Alfie Stirling is the director of research and chief economist at the New Economics Foundation (NEF), a think tank that focuses on social, economic and environmental justice. He joined the organisation in 2018, initially as head of economics, after spending the previous four years working as a senior economist at IPPR, a progressive think tank that promotes and publishes research on economics, social and political sciences
How do you start your working day?
With some combination of toast/cereal (anything I can get my one-and-half-year-old to also eat), BBC Radio Four and nursery drop-off. Some days there’s an early morning broadcast interview, or I need to share some “lines” with producers on the day’s economic news, but otherwise I’m just finding room to open a laptop on a Brighton-London commuter train.
What has been your career high?
Recent highs have included helping to redesign the government’s Job Support Scheme during Covid-19, and the NEF’s role being recognised at the time in the newspapers; influencing flagship opposition policies at different party conferences; and representing the NEF on TV shows including Newsnight and Good Morning Britain.
What has been the most challenging moment of your career?
Balancing work with being a new parent – and trying to avoid doing a poor job of each – has definitely been the most challenging. But I routinely find many aspects of the role challenging. When you work for a small charity with stretching ambitions, most of the time it’s all about trying to fail in the most successful way possible.
If you could give your younger self career advice, what would it be?
Prioritise working on things you enjoy, with people you can learn from.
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Which political figure inspires you, and why?
Margaret Thatcher. Bear with me. I think the things she did, and believed in, were a disaster. But she achieved a deliberate shift in politics and economics in this country in a way few others have. Rebuilding an economy in service of a thriving society, and meeting new challenges such as environmental catastrophe, will require at least as big a shift again.
What UK policy or fund is the government getting right?
It’s not possible to get policy “right”, society is too complicated. Even just thinking it’s “job done” can be part of the problem. Though far from perfect, the most important interventions recently have been policies such as furlough and the Energy Price Guarantee, where the government used its power to absorb greater economic shock, so families had to absorb less.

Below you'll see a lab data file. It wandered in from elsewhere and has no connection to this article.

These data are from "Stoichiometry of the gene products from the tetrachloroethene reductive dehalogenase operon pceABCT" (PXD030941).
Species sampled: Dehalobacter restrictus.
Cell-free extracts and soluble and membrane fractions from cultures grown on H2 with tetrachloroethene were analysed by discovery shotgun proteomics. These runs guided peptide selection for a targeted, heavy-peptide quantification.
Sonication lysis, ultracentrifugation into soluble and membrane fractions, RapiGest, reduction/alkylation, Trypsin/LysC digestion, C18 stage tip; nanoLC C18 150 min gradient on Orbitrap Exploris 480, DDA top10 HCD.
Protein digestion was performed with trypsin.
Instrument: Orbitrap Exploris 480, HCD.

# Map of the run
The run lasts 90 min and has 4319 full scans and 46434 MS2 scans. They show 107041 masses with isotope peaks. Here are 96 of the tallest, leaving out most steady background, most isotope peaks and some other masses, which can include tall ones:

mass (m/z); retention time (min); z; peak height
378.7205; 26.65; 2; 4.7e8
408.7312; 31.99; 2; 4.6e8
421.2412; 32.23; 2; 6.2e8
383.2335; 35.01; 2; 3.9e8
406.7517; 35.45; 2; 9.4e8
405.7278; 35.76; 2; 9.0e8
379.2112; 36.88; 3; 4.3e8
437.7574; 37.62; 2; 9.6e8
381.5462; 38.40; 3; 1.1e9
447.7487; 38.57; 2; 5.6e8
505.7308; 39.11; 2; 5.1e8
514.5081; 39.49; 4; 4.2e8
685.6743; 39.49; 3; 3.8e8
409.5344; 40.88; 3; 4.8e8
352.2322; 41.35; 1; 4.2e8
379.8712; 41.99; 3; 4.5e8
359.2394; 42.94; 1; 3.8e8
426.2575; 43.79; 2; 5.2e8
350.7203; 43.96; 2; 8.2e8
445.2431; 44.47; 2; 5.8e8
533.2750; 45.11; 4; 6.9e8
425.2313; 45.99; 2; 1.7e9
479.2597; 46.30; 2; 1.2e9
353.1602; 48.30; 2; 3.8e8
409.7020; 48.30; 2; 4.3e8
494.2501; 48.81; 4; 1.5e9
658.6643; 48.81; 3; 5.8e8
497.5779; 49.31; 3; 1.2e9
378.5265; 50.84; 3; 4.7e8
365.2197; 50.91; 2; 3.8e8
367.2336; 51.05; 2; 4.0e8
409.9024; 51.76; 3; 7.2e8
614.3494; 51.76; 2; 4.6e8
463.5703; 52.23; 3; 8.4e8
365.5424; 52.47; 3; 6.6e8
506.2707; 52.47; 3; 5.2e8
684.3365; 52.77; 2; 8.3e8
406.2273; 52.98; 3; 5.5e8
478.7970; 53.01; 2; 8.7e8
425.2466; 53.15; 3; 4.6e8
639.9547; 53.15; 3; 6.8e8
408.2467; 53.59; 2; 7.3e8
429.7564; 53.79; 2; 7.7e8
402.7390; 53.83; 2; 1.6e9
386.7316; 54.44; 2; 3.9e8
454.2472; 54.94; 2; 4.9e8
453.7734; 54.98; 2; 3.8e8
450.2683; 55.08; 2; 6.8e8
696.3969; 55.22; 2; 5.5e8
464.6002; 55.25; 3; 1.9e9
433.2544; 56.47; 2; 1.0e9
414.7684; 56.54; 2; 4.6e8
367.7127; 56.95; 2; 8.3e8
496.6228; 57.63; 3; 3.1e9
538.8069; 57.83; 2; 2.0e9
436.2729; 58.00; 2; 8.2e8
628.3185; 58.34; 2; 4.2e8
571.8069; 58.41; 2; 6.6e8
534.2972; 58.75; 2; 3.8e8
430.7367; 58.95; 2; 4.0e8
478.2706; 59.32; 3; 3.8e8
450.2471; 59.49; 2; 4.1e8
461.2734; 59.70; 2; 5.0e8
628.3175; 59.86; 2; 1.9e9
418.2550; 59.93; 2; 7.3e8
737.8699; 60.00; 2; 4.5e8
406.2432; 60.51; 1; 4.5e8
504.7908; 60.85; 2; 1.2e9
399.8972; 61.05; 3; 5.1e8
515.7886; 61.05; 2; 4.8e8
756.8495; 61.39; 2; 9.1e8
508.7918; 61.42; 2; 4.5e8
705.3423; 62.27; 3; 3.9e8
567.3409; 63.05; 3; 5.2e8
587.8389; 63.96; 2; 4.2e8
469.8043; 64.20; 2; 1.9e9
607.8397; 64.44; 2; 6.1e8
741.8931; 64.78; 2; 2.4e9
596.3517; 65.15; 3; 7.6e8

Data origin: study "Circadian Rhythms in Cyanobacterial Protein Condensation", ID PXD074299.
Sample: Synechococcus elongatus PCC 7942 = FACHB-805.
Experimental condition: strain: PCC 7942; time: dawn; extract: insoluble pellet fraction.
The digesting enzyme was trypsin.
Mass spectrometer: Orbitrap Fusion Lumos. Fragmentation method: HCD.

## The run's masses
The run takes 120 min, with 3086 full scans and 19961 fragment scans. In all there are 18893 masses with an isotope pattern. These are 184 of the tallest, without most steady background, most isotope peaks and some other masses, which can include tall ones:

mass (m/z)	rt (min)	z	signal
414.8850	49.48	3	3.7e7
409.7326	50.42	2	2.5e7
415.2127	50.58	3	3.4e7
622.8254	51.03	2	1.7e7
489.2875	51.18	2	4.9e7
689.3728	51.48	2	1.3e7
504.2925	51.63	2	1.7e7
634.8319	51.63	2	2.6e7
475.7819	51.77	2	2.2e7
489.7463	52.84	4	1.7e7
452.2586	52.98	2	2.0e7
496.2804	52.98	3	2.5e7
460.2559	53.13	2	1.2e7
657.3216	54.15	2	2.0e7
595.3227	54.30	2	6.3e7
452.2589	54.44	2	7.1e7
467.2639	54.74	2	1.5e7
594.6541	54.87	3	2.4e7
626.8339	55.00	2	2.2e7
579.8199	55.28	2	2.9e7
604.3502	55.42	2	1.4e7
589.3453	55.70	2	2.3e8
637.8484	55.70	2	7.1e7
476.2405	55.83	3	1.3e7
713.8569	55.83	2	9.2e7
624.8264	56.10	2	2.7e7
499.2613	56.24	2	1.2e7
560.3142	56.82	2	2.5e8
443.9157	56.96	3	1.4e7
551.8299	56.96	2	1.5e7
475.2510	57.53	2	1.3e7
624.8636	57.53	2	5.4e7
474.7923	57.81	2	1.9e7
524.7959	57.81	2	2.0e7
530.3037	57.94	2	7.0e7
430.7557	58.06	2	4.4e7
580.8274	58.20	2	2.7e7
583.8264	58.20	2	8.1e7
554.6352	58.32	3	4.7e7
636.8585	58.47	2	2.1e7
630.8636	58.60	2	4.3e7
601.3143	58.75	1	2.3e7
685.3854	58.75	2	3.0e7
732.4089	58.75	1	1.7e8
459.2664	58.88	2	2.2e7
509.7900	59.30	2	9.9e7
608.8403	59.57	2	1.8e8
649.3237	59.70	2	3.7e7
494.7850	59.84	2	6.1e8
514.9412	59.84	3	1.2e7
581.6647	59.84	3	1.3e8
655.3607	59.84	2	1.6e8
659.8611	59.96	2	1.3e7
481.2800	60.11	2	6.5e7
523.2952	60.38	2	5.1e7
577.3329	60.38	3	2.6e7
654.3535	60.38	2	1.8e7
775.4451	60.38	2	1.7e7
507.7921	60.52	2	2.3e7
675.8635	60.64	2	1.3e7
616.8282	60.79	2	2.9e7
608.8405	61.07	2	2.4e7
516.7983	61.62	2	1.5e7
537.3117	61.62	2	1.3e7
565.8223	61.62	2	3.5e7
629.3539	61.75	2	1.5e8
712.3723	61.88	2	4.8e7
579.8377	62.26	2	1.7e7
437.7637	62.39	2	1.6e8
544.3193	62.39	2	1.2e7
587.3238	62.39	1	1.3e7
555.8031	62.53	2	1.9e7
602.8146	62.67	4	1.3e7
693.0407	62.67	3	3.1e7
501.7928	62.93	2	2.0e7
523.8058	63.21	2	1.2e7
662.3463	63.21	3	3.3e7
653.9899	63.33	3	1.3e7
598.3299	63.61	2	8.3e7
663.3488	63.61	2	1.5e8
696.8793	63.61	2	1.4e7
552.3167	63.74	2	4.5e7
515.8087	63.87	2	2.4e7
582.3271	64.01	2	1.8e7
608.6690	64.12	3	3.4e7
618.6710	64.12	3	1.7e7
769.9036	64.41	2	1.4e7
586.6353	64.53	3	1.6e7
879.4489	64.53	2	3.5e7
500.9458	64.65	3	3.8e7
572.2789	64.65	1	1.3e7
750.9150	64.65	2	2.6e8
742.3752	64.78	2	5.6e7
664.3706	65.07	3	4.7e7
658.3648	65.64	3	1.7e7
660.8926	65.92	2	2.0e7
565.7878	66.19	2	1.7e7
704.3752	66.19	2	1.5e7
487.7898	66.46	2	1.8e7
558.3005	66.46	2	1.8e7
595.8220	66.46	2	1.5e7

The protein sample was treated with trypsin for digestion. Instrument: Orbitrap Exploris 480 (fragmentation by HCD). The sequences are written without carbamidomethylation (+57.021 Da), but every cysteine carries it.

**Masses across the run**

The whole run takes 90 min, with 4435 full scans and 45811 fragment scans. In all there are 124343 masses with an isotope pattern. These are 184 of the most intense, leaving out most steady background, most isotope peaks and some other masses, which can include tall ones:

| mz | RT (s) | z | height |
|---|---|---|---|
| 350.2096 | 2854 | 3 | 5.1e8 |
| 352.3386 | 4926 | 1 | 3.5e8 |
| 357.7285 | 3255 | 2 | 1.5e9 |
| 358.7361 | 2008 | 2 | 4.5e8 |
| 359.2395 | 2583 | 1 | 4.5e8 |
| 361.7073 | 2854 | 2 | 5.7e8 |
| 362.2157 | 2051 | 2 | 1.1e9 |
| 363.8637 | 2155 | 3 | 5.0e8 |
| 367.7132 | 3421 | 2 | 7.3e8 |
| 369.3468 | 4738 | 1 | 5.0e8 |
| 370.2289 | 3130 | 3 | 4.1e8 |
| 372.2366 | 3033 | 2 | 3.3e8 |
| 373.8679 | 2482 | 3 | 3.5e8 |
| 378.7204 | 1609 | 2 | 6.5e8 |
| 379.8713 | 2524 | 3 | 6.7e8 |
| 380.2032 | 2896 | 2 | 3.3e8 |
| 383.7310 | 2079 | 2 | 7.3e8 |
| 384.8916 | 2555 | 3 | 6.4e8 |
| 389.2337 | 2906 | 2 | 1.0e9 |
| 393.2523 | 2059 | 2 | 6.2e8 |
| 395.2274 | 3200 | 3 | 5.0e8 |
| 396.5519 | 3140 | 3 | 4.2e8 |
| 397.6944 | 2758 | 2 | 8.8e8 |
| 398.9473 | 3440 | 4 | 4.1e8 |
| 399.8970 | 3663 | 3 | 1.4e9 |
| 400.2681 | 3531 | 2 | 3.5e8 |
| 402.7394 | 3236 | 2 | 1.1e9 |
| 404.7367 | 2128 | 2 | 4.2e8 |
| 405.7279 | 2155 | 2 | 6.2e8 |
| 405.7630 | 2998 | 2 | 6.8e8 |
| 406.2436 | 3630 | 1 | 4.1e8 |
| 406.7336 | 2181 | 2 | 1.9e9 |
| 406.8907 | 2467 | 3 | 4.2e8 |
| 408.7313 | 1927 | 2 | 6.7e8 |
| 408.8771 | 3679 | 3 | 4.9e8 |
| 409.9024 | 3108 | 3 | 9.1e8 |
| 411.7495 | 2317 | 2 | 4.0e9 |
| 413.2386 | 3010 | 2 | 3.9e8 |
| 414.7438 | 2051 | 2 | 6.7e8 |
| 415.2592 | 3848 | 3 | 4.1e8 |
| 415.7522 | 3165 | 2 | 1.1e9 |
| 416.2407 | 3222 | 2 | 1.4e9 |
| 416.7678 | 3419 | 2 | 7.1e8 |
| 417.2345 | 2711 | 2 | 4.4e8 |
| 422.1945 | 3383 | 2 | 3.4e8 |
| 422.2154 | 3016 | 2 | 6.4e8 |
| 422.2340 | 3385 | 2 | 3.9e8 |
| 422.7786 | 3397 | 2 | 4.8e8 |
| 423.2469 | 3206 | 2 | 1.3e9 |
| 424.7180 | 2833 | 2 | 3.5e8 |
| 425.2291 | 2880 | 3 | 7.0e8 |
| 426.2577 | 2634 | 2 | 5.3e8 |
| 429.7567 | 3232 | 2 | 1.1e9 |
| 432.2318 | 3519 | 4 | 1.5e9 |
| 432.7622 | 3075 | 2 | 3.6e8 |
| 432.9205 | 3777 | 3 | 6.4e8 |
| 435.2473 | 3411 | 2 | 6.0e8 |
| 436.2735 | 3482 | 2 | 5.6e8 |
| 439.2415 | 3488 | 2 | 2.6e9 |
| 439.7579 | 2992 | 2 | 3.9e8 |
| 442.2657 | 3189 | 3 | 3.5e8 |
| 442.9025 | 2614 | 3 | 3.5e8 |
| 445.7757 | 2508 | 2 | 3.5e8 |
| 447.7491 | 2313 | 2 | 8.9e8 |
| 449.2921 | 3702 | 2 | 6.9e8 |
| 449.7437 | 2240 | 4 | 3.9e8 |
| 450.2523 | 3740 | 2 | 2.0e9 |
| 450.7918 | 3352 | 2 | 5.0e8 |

What policy should the UK government scrap?
From the most recent Autumn Statement, it’s the £36bn in further cuts to public services and investment. Deliberately impoverishing the public realm has been a key feature of UK policy for more than a decade, which means we also know how it ends: stagnant earnings growth, threadbare safety nets and stalling life expectancy.
What upcoming UK policy or law are you most looking forward to?
I hope that the Windsor framework can lower tensions and improve lives in Northern Ireland. Preserving peaceful politics comes first, particularly when it may not be a given.
What piece of international government policy could the UK learn from?
California has what’s called a “rising block tariff” for household energy consumption. A version of this for the UK could see free or subsidised energy for all households up to a certain level of usage, with a higher price on excess consumption above this. It would lower bills for the poorest households most of all, and incentivise richer families to improve energy efficiency.
If you could pass one law this year, what would it be?
A guarantee that no one can see their monthly income fall below a liveable minimum, as called for now by a growing and politically diverse set of organisations, including the NEF, Trussell Trust, Joseph Rowntree Foundation and Bright Blue. This would be delivered through a mixture of new and reformed social security payments.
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